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Effect of L-Ascorbic Acid and Sodium Metabisulfite in the Inhibition of the Enzymatic Browning of Minimally Processed Apple



William Renzo Cortez-Vega, Angelica Maria Becerra-Prado, Juliana Marques Soares and Gustavo Graciano Fonseca
 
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ABSTRACT

The browning of fruits after the harvest, storage or in consequence of damage has great visual impact and diminishes the commercial, sensorial and nutritional quality of these fruits. The enzymatic browning that occurs in the cut surface of eatable tissue minimally processed affects the shelf life of these products. It was analyzed the inhibitory effect of ascorbic acid and sodium metabisulfite on the enzymatic browning of minimally processed apples stored at 5°C, packed or not. The region with stronger enzymatic browning was more intense near to the epidermis, in the central part and around the vascular bundles. The direct application of the sodium metabisulfite solution 10 mM on minimally processed apples packed with PVC film and cooled at 5°C conserved the original color of the minimally processed apples up to seven days.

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William Renzo Cortez-Vega, Angelica Maria Becerra-Prado, Juliana Marques Soares and Gustavo Graciano Fonseca, 2008. Effect of L-Ascorbic Acid and Sodium Metabisulfite in the Inhibition of the Enzymatic Browning of Minimally Processed Apple. International Journal of Agricultural Research, 3: 196-201.

DOI: 10.3923/ijar.2008.196.201

URL: https://scialert.net/abstract/?doi=ijar.2008.196.201

INTRODUCTION

The enzymatic browning of vegetables, mainly fruits, after the harvest, storage or in consequence of injuries has great visual impact and decreases the commercial quality, the sensory acceptance and the nutritional value of these foods. The enzymatic browning that occurs on the cut surface area of the minimally processed vegetables for consumption is one of the main problems that reduce shelf-life of these products (Artes et al., 1998). For instance, cuts or damages in the tissues promote intracellular release of nutrients and enzymes that favor the enzymatic activity and the proliferation of microorganisms (Fantuzzi et al., 2004). Moreover, they harm the appearance, accelerate the senescence and the release of undesirable odors due the acceleration of the respiration and the ethylene production in the cut places (Mattiuz et al., 2003).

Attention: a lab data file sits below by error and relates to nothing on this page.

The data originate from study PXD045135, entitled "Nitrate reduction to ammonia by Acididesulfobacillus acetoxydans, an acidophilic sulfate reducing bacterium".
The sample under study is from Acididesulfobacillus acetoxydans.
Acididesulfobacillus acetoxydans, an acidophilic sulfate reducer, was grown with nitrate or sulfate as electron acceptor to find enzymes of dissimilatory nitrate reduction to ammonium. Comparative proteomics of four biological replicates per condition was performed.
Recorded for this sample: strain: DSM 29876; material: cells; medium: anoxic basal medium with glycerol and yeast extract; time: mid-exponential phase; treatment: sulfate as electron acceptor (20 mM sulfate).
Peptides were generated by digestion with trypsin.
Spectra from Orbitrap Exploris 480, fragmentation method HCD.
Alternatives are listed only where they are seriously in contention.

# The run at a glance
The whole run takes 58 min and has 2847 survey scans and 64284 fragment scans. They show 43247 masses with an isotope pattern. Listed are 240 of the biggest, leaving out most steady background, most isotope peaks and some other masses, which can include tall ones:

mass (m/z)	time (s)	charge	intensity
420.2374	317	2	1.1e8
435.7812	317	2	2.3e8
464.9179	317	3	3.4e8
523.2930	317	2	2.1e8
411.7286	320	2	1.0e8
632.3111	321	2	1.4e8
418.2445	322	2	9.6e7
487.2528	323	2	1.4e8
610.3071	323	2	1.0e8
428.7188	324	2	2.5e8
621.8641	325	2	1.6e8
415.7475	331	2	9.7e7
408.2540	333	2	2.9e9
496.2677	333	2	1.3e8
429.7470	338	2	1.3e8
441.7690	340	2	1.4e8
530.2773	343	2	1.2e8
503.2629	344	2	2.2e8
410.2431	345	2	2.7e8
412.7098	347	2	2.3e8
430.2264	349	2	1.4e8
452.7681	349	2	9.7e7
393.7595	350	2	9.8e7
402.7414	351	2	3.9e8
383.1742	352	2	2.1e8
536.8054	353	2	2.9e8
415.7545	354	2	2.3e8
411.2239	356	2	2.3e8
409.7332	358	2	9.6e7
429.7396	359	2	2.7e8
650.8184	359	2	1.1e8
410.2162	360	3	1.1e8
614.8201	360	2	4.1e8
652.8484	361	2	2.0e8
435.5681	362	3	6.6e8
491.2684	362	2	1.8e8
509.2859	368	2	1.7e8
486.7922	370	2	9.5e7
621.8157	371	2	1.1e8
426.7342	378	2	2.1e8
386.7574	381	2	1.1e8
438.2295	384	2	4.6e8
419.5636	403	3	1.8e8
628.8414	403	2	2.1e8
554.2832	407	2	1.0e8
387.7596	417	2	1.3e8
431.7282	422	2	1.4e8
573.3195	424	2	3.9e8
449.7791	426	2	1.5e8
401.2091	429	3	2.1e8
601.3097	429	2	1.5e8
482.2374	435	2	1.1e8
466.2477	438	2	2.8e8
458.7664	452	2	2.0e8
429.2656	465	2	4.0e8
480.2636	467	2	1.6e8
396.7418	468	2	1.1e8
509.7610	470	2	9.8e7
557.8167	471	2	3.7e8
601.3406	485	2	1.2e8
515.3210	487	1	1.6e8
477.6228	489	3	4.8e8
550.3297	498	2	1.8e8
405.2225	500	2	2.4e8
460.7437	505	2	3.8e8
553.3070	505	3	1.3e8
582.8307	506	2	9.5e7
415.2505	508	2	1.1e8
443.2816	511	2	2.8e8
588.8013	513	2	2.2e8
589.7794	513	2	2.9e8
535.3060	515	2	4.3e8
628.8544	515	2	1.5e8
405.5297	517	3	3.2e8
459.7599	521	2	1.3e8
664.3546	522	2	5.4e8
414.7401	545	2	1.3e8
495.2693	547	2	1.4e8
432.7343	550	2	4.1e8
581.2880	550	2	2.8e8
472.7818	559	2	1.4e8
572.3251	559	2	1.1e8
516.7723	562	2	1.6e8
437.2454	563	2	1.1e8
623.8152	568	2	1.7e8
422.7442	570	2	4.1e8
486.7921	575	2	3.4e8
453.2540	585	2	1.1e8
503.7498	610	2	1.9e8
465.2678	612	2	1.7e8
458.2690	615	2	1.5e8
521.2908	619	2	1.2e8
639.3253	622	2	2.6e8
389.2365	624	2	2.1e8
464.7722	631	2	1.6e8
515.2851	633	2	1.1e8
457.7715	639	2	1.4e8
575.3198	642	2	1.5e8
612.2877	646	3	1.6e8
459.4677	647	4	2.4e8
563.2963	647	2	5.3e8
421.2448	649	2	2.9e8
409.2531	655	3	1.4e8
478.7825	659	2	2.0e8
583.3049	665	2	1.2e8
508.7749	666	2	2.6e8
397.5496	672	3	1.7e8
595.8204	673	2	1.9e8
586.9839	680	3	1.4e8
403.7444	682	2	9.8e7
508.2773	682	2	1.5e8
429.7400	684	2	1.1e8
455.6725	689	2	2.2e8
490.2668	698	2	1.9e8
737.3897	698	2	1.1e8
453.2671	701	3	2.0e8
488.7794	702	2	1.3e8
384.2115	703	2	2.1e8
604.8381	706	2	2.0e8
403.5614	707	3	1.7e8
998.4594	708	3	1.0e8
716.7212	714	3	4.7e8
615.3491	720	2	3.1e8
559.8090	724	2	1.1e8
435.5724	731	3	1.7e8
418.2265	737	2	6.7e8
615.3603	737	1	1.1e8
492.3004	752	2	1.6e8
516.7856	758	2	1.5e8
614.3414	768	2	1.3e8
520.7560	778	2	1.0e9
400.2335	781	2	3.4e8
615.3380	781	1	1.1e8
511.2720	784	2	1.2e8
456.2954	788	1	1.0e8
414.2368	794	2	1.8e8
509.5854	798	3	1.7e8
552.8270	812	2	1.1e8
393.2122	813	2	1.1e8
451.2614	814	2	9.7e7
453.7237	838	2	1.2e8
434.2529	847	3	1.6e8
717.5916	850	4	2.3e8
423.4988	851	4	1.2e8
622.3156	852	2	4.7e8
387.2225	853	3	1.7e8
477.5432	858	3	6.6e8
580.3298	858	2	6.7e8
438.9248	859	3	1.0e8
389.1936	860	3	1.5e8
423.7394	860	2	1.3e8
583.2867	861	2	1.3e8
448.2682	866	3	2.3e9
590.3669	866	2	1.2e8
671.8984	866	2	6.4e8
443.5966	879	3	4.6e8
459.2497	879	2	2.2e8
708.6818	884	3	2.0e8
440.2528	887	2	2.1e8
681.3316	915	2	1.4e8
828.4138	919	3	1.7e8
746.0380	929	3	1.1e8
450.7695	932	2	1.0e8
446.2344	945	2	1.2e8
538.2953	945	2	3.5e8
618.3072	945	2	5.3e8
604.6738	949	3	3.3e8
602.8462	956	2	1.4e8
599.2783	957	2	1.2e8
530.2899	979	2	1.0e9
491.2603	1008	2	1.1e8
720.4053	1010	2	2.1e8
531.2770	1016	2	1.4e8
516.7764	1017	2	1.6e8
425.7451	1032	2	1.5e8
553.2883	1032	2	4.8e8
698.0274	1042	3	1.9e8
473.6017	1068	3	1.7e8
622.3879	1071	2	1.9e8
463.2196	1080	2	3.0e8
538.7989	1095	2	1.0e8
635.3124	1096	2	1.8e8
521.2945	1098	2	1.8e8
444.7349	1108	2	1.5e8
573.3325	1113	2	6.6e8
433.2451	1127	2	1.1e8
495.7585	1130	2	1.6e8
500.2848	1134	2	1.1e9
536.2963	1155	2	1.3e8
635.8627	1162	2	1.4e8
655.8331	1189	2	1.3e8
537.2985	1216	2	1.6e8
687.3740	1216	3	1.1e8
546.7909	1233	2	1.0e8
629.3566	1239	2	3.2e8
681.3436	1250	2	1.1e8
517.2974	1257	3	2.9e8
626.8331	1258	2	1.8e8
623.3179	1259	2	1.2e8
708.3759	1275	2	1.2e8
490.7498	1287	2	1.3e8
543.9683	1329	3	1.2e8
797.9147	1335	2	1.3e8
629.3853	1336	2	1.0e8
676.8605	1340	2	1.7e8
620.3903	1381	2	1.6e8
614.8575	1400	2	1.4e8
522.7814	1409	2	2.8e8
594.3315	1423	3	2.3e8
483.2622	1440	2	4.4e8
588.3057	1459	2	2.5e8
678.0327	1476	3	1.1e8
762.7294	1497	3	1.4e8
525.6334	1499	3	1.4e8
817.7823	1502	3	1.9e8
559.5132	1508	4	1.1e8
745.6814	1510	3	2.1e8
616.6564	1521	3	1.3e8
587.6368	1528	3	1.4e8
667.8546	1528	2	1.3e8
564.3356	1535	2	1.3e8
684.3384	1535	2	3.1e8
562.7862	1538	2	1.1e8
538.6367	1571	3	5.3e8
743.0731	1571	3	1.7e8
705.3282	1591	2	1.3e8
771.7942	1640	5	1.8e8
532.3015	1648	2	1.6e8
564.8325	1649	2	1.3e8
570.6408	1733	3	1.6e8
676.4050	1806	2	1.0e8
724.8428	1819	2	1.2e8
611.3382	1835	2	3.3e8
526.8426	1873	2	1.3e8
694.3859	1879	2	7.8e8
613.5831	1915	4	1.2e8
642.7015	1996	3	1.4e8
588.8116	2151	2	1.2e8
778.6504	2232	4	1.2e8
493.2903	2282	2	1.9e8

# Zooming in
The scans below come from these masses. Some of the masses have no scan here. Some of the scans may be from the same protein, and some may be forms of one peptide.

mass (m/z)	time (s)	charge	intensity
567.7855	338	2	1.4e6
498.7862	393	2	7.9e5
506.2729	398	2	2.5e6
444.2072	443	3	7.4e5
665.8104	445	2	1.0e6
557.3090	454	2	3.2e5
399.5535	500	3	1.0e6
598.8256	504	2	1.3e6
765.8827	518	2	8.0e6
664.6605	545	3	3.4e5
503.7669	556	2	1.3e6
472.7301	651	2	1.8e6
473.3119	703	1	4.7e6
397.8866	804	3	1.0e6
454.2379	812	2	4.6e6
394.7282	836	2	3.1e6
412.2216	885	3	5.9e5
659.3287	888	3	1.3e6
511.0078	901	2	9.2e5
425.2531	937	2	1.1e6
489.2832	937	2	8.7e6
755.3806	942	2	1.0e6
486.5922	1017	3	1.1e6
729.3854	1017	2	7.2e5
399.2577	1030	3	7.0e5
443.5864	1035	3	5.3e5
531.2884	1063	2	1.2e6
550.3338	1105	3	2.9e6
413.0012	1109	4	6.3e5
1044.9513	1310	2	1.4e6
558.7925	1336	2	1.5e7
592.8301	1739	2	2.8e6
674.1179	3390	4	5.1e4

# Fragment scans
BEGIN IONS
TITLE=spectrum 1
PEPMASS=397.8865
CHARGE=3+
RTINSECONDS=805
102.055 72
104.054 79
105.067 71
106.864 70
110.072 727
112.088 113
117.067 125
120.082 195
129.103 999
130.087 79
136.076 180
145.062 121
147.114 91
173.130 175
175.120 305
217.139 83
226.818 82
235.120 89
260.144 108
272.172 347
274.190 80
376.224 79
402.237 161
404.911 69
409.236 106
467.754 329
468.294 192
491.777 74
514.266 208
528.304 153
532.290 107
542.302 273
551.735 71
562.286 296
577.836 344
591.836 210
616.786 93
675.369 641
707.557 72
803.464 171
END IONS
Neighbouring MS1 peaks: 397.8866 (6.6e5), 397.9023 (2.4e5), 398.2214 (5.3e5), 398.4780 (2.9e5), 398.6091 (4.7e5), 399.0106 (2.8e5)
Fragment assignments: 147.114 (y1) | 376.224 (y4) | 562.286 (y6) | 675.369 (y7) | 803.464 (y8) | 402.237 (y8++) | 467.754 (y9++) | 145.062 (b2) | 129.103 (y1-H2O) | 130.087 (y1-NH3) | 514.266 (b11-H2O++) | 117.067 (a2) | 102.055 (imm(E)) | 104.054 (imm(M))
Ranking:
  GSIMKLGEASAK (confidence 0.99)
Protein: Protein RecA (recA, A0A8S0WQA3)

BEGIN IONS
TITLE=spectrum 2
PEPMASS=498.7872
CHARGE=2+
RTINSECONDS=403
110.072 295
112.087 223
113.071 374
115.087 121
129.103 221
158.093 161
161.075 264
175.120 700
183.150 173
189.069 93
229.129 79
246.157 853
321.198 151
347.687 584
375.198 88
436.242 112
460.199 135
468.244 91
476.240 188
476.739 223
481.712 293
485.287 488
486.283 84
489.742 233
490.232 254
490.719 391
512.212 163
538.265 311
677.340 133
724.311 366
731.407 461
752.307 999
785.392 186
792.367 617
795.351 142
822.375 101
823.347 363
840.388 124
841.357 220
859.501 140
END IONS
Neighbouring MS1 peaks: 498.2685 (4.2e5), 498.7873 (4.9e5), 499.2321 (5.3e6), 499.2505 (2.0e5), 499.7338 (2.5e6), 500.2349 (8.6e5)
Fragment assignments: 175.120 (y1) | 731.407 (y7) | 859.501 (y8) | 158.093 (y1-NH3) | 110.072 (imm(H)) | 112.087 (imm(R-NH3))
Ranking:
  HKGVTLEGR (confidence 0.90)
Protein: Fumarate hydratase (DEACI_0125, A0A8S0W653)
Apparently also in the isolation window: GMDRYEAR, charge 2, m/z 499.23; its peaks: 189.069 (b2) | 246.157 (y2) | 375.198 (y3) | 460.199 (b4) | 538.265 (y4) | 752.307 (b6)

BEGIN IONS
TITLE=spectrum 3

The minimum processing includes all the operations of cleaning, washing, selection, peeling, cut, packing and storage that intervene in the physical, chemical and biological factors responsible for the deterioration of the product (Rosa and Carvalho, 2000). However, the minimally processed foods present shelf life inferior to the fruits and entire vegetables due to physiological, physico-chemical and microbiological deteriorations of the tissues exposed by the cut (Fontes, 2005).

The enzymatic browning reactions are related with polyphenol oxidase activity (Janovitz-Klapp et al., 1990; Eidhin et al., 2006; Rojas-Graü et al., 2006; Lu et al., 2007). This enzyme was isolated from some sources, as: peach, carrot, avocado, apple, potato, banana, cará, tobacco leaf and others (Selvarajah et al., 2000). In some fruits, polyphenol oxidase can be detected in all the parts of the same one. In a banana variety (Muse cavendishii L.), the internal part of the pulp presents greater enzymatic activity than the external part (Galeazzi et al., 1981). In the apple Gala, the biggest polyphenol oxidase activity was detected in the epidermis and pericarp regions (Sataque, 1986).

The enzymatic browning usually modifies not only the appearance, but also the flavor and the nutritional value of foods. In sight of this, it is important to know the mechanisms of these reactions and the methods which can be controlled in the diverse products. The stabilization of products minimally processed has been carried out with the assistance of reducing agents and quelling agents in addition to the temperature reduction. The use of enzymatic browning inhibitors in processed fruits is restricted to non toxic components and that do not harm the flavor and aroma of the product. The ascorbic acid, besides being very effective in the enzymatic browning reduction, is also recognized as safe, cheap and well accepted by the consumers (Miranda, 2001). The ascorbic acid acts kidnapping copper, prosthetic group of the polyphenol oxidase and reducing quinones back to phenols, before forming dark pigments (Sapers and Miller, 1998; Chitarra, 2000). The effect of the ascorbic acid and the metabisulfite have been the most studied for the use in processed foods (Golan-Goldhirsh et al., 1984). The present work aims to analyze the effect of L-ascorbic acid and sodium metabisulfite on the enzymatic browning of minimally processed apples, stored at 5°C.

MATERIALS AND METHODS

Experimental Proceedings